Holidays, Depression, and Seniors – Rosewood Manor

We are approaching that time of year again – the holiday season. It is the roughly 5½ weeks between Thanksgiving and New Year’s Day. While for most this is a wonderful time, filled with joy, traditions, special meals, visits with friends and family, for others, it is quite different. For many seniors it can be a lonely time, or a time to reflect on loss. Feelings of joy can be replaced by sadness, anger, and anxiety. Complicating factors also include less daylight, colder temperatures, and financial pressures.

Over six million people age 65 and older have depression. Depression is not a result of aging, as many think. It can have many causes such as the death of a spouse or family member, chronic pain or illness, loss of independence, and loneliness. It is important to look for signs of depression in the seniors we know. Some warning signs include:

• persistent sadness
• loss of interest in favorite hobbies or pastimes
• increased use of alcohol or other drugs
• memory or concentration problems
• fatigue
• changes in sleep patterns
• irritability
• social withdrawal
• neglecting personal care
• unexplained aches and pains
• frequent tearfulness
• weight loss or lack of appetite
• slowed movement or speech

There are many ways in which family members can help seniors fight off holiday depression. If you don’t live near your senior loved ones, schedule regular phone contact or set up Skype/video calls so that you can speak “face to face.” Involve them in your plans, ask them for advice or favorite recipes.

Take time to listen to them and give them an opportunity to share their feelings. If they want to share stories about past holidays, actively listen and reflect with them. Remind them how much they are loved. Often seniors just want to know that someone cares about them and that they are not alone.

If you are close, plan regular visits to long-term care facilities so that they don’t feel abandoned or forgotten. You can bring holiday cards that need addressing and have them help by checking names off your list or putting stamps on the envelopes. You might want to include some cards that they can sign for friends and family.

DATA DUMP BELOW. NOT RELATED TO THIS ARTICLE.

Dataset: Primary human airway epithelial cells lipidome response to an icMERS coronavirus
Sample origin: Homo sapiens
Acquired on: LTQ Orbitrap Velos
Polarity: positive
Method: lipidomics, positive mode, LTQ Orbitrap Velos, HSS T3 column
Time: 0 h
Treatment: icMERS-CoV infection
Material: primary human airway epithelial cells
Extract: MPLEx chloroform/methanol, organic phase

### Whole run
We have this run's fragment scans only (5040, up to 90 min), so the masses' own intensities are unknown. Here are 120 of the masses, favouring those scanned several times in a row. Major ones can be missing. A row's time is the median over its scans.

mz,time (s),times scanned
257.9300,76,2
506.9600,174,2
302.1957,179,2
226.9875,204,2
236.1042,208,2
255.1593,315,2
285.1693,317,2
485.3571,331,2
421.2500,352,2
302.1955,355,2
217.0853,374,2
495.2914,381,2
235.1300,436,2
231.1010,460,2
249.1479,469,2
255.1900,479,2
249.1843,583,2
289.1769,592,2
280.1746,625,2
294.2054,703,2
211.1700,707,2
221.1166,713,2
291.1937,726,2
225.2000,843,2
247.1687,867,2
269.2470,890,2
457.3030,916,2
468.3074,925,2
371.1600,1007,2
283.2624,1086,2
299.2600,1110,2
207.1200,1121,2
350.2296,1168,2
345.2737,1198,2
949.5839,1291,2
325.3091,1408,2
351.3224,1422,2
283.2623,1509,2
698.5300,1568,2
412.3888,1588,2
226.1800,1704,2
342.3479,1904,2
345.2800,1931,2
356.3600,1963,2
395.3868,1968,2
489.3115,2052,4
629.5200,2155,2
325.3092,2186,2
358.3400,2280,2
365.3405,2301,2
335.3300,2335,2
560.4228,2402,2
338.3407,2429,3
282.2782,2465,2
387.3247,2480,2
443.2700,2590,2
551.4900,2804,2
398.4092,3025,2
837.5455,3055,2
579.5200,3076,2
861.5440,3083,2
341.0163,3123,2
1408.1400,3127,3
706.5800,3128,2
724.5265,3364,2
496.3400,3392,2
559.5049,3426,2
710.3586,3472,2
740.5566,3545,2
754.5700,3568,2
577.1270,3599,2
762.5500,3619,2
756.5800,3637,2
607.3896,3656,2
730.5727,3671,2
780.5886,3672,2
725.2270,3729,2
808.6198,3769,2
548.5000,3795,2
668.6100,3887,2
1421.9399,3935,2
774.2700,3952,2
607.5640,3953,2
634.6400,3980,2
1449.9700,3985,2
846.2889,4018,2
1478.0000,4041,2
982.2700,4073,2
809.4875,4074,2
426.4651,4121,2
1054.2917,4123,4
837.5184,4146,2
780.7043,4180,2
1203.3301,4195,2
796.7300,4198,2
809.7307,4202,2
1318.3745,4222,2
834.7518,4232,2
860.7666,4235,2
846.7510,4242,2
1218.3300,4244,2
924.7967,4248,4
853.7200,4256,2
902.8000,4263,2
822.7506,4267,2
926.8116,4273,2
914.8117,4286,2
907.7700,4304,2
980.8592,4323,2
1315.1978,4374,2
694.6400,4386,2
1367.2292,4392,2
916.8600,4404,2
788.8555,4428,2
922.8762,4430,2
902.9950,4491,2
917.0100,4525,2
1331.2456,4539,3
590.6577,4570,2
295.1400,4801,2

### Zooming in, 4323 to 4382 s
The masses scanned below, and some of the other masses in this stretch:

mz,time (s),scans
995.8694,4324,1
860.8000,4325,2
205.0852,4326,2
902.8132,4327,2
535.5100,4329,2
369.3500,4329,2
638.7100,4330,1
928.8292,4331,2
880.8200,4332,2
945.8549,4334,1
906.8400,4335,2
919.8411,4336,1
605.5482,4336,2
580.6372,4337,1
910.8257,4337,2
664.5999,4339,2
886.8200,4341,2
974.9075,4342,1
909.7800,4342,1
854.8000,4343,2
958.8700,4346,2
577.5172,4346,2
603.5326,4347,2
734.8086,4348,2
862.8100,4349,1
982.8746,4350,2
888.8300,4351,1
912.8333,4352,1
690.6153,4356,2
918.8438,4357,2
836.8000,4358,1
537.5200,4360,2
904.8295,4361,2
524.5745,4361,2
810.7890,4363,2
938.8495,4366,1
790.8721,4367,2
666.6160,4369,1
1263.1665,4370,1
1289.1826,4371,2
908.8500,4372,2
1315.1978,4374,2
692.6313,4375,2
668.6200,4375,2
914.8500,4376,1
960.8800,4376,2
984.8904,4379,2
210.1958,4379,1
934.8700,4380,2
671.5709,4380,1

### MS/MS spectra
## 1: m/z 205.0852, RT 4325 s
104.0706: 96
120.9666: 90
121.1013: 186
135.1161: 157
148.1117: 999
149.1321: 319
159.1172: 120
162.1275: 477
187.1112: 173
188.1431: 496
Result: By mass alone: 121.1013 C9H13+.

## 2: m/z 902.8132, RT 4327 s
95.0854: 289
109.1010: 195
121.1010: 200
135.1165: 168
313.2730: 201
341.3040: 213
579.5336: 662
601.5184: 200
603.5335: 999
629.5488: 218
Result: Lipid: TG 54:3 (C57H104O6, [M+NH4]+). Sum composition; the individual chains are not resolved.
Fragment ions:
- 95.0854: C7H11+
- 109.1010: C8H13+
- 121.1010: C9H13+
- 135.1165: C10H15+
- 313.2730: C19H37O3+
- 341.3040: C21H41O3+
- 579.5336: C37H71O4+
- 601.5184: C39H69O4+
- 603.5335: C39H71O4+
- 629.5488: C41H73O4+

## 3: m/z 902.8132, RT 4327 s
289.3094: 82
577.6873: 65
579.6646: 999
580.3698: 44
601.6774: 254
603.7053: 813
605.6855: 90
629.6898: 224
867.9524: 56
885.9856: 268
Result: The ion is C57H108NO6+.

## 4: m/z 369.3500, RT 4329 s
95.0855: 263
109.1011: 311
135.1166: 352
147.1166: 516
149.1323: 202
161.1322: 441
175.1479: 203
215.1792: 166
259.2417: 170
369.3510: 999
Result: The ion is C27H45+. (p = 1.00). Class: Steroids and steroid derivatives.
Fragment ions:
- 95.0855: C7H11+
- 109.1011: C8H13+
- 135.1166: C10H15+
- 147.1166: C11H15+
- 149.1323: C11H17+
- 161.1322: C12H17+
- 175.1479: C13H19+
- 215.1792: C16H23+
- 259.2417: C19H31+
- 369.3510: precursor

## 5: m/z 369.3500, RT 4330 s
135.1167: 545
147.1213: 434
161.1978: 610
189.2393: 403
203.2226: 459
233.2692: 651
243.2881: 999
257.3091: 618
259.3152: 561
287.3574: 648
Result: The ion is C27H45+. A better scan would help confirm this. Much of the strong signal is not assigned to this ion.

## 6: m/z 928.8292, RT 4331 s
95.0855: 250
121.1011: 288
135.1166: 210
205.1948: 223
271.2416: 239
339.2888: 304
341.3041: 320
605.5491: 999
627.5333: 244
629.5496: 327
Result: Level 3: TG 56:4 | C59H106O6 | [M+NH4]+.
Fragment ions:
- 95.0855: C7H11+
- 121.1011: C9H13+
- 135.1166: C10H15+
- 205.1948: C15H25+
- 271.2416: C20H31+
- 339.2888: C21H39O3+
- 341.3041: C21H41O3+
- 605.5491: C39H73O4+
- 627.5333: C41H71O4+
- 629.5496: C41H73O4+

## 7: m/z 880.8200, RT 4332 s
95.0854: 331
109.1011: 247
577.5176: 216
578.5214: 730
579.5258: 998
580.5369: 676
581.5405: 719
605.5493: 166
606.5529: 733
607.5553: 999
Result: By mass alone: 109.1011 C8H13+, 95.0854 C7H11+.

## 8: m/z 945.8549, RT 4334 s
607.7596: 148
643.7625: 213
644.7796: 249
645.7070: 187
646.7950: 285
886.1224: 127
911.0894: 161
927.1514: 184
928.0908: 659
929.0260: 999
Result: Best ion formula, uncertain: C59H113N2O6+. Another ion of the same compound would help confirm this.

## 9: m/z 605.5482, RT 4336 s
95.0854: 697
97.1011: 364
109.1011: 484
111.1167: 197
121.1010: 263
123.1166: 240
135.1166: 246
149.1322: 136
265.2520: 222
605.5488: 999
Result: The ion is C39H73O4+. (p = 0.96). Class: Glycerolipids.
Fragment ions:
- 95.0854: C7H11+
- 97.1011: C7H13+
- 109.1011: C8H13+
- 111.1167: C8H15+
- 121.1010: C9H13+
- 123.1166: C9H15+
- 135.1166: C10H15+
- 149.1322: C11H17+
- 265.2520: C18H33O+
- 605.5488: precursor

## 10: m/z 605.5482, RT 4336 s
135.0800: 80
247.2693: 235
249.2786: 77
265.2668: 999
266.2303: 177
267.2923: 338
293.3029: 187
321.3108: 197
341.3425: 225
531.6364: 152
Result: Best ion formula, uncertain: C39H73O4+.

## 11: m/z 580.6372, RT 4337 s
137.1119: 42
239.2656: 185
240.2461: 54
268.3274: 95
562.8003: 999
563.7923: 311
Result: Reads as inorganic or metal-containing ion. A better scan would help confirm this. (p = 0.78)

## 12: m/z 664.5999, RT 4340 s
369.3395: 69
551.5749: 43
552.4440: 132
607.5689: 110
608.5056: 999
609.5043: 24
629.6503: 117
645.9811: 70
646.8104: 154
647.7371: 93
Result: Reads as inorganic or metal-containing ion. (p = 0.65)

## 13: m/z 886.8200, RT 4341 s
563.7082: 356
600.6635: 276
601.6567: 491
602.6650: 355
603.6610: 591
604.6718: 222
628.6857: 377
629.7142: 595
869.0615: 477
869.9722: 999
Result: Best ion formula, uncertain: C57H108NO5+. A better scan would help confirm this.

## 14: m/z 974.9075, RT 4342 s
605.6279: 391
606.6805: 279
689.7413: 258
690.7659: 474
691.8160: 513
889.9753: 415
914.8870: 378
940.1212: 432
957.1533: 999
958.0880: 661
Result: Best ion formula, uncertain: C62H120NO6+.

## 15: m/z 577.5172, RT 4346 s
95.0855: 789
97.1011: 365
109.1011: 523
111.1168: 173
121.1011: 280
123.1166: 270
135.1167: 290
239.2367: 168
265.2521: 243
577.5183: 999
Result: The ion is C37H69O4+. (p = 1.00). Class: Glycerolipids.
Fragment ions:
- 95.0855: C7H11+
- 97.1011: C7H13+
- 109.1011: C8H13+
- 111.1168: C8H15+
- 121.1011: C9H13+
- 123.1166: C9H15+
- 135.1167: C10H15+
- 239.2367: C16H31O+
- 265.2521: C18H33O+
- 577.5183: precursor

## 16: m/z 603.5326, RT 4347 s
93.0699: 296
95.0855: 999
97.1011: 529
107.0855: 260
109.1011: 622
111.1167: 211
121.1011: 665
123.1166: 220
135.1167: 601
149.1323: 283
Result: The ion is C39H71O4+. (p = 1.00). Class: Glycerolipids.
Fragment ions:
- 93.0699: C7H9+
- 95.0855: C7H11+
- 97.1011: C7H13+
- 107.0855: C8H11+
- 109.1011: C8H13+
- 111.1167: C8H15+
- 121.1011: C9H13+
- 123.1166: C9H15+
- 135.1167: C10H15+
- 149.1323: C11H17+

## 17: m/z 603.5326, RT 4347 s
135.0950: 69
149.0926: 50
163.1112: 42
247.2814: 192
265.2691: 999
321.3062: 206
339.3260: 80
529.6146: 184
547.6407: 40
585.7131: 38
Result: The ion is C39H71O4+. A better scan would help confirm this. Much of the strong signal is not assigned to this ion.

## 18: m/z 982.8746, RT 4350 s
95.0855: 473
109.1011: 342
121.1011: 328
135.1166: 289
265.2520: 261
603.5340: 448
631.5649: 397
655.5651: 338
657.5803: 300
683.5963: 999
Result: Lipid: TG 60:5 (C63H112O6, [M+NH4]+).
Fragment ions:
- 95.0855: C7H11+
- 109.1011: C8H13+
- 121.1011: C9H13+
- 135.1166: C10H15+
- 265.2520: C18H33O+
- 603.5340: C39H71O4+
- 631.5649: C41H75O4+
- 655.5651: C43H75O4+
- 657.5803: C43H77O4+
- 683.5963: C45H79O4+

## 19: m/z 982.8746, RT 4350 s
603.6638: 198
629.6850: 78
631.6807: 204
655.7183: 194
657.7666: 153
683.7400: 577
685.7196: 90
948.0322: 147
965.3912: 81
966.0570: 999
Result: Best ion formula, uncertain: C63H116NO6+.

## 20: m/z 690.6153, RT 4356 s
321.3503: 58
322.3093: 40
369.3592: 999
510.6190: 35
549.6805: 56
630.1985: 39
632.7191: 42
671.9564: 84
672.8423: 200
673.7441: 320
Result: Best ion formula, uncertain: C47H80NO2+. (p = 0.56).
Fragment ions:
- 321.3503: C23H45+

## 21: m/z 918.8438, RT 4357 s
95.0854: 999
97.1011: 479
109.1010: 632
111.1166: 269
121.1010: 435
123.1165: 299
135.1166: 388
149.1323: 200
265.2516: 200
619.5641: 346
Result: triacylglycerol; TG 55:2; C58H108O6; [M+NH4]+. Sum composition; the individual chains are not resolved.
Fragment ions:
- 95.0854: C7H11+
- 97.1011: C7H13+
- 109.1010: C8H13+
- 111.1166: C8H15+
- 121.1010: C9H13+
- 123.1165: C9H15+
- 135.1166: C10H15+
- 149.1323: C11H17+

Spending quality time with your loved ones is especially important during the holidays and it can be a great help for seasonal depression. Look at old holiday pictures, cards or movies with them. Ask to hear their memories of the season.

Offer to take them holiday shopping. Depending on their age and physical condition, they might not be able to go shopping easily on their own. If they can’t get out to shop, offer to help them shop on-line.

Help to decorate their surroundings and keep up with some of their favorite traditions. Plan a family gathering and have them assist in the planning. Drive around the neighborhood looking at holiday lights. Incorporate exercise whenever possible. Go for a walk, dance, toss a ball, play a Wii game. Staying active will help balance moods.

If you feel that your efforts are not improving your senior’s mood or outlook, you may want to visit with their doctor or a professional counselor.

For more information about depression in seniors, please contact Rosewood Manor.

By Penny Majike, Director of Marketing and Admissions for Rosewood Manor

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About Ann Luongo

Ann Luongo is the Marketing Writer and Lifestyle Reporter for, and has been writing for Cape Cod and South Shore publications for over 15 years.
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